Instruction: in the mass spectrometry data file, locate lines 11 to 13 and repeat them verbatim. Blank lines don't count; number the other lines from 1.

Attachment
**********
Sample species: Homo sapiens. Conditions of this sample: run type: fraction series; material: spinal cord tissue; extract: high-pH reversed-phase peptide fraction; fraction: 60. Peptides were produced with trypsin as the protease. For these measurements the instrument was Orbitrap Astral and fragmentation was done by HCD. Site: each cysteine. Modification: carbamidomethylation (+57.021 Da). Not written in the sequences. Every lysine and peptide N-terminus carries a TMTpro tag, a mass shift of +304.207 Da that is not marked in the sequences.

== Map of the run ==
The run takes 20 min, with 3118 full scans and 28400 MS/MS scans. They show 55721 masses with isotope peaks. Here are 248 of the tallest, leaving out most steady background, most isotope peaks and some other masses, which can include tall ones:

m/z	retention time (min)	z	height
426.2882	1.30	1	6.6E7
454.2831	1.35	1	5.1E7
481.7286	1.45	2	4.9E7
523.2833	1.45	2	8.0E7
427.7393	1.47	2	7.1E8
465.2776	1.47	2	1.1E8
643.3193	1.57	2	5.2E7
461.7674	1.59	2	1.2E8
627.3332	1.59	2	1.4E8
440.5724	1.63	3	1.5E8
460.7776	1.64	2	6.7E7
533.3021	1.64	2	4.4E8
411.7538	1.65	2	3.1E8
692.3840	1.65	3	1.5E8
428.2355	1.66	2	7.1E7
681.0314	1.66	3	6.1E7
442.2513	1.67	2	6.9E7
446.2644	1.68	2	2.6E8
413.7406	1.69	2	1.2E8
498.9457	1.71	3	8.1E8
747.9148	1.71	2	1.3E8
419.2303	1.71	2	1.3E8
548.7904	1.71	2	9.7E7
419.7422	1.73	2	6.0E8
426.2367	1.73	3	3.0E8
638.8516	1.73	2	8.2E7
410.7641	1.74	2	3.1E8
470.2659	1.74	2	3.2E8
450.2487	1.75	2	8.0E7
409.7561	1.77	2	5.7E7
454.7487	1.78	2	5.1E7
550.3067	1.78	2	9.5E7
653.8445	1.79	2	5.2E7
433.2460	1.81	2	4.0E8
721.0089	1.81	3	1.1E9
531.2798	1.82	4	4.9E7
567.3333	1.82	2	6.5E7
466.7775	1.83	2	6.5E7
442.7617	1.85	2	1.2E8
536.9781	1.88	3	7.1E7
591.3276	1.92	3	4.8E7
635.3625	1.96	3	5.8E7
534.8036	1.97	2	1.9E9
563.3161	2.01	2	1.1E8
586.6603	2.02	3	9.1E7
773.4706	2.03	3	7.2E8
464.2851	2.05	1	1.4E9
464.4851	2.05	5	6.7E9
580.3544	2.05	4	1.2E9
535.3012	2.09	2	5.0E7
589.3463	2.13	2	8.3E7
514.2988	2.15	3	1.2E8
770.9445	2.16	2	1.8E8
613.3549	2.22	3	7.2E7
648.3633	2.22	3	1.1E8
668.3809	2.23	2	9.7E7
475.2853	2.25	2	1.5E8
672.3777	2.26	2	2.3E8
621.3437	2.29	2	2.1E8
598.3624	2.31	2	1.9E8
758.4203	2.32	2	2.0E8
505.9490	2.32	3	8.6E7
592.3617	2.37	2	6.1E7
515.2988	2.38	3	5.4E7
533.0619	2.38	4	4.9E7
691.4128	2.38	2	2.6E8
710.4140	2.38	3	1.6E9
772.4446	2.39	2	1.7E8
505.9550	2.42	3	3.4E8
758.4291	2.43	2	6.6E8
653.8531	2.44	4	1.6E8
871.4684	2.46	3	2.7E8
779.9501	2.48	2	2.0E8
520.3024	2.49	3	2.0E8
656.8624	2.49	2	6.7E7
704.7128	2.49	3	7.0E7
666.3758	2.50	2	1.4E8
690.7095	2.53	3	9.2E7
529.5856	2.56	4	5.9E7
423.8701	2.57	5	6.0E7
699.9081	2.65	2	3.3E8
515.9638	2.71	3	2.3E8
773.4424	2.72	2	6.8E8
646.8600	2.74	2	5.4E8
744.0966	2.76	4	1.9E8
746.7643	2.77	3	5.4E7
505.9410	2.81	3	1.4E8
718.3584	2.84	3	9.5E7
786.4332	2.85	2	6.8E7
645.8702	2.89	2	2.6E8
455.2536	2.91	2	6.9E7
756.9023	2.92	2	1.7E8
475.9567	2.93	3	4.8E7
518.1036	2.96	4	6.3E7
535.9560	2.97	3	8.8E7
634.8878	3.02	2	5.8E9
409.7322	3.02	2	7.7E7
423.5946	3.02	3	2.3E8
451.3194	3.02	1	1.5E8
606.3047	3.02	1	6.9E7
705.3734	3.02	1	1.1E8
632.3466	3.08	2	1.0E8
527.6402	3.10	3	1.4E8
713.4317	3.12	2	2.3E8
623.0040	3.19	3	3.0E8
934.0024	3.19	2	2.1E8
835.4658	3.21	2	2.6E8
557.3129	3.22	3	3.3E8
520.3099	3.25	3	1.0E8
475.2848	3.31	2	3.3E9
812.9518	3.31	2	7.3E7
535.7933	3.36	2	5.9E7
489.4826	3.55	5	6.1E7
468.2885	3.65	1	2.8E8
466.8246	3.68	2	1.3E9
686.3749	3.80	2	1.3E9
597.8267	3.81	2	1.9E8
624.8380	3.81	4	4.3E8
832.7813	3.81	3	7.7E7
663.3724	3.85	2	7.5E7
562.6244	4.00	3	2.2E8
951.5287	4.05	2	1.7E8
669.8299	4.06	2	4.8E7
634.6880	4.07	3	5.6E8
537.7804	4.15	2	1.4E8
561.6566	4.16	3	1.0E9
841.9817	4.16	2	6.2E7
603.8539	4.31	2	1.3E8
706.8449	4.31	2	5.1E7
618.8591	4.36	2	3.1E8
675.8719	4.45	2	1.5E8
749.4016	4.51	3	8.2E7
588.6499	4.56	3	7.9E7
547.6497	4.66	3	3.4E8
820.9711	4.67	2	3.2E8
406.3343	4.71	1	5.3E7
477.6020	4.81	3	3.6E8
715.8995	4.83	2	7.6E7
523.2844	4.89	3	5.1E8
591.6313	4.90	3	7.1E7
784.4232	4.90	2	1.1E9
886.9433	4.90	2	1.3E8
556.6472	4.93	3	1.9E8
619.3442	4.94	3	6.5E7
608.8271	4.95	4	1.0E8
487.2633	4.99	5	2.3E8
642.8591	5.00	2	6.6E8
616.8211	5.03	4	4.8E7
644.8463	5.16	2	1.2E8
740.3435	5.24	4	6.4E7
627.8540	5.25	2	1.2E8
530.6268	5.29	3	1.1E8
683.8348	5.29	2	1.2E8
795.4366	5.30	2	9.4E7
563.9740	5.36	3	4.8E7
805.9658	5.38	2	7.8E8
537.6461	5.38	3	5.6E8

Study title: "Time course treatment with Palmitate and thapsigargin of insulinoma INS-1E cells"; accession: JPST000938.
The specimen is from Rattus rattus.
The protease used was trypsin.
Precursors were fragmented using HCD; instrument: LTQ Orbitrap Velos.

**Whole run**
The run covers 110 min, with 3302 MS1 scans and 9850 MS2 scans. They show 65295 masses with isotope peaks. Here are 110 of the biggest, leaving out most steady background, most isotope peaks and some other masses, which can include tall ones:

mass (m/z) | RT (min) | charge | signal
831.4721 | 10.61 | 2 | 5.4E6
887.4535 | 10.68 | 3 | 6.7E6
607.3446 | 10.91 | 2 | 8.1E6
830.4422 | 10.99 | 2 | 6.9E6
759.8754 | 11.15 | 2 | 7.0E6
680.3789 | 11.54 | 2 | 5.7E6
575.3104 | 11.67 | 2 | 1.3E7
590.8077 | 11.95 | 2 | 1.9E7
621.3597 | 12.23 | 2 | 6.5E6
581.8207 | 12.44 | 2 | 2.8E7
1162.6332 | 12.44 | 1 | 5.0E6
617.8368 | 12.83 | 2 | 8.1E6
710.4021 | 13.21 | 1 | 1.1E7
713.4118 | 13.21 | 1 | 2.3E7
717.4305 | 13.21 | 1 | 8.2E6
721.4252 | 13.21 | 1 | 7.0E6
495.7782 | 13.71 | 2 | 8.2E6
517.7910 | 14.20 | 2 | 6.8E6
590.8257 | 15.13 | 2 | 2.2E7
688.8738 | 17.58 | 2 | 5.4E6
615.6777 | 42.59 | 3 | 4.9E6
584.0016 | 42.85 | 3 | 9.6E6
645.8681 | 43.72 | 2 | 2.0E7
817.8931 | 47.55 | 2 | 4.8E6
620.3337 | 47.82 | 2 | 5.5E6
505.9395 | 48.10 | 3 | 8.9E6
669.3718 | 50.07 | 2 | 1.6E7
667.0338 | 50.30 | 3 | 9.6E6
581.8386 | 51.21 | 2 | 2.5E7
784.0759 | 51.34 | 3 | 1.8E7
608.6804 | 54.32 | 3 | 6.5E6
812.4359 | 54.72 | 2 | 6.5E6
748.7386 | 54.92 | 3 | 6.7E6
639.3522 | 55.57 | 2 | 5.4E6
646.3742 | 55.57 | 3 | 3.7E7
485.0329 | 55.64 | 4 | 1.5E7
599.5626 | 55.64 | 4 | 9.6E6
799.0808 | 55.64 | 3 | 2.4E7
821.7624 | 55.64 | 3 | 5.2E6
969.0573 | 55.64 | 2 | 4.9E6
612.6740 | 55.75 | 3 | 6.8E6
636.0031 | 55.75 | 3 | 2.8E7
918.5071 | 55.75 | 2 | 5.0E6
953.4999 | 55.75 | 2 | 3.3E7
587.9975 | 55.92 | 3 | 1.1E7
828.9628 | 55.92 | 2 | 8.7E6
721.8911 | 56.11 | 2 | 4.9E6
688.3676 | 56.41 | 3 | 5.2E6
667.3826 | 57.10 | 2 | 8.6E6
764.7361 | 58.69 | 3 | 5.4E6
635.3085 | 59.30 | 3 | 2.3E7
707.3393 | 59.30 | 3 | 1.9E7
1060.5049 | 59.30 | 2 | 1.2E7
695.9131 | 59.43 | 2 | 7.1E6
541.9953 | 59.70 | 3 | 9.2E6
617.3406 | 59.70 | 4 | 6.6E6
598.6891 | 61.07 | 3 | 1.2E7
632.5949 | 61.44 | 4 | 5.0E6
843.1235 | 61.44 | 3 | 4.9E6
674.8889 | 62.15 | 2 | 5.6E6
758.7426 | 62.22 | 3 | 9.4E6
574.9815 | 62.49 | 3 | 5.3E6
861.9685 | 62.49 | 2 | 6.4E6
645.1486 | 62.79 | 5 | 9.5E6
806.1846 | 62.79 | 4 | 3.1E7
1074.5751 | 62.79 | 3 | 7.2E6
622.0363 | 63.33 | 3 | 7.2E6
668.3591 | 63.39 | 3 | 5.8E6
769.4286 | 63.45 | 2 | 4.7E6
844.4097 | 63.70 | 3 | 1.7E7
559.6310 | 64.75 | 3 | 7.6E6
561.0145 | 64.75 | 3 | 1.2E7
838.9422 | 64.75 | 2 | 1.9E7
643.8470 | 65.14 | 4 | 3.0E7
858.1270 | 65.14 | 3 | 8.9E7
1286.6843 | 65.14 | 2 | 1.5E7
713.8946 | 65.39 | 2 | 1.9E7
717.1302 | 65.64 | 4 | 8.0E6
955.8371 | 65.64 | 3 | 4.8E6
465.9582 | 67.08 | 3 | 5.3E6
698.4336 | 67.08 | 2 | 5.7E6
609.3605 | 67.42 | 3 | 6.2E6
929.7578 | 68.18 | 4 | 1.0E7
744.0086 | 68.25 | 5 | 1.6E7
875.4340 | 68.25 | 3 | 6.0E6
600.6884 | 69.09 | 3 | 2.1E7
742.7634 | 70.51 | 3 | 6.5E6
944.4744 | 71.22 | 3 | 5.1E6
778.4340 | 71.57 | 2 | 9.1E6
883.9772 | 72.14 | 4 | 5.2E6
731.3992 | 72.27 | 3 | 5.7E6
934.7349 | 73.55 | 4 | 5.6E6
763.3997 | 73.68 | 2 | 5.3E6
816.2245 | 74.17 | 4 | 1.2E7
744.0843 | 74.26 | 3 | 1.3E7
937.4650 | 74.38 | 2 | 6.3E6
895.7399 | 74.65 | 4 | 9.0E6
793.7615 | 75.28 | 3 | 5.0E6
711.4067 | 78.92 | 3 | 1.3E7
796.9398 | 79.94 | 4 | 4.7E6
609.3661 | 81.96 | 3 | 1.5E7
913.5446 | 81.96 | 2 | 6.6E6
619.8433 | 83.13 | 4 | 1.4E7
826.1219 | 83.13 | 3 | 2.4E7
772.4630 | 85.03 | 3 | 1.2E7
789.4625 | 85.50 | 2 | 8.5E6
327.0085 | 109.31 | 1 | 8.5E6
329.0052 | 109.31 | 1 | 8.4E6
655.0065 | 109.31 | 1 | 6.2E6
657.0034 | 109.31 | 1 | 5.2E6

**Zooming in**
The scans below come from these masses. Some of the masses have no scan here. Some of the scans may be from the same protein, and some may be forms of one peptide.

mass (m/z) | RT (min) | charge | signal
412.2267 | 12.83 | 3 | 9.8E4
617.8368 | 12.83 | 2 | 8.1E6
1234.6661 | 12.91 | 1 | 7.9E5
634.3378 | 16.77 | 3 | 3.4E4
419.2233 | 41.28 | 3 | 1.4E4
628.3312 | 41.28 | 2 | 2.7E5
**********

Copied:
643.3193	1.57	2	5.2E7
461.7674	1.59	2	1.2E8
627.3332	1.59	2	1.4E8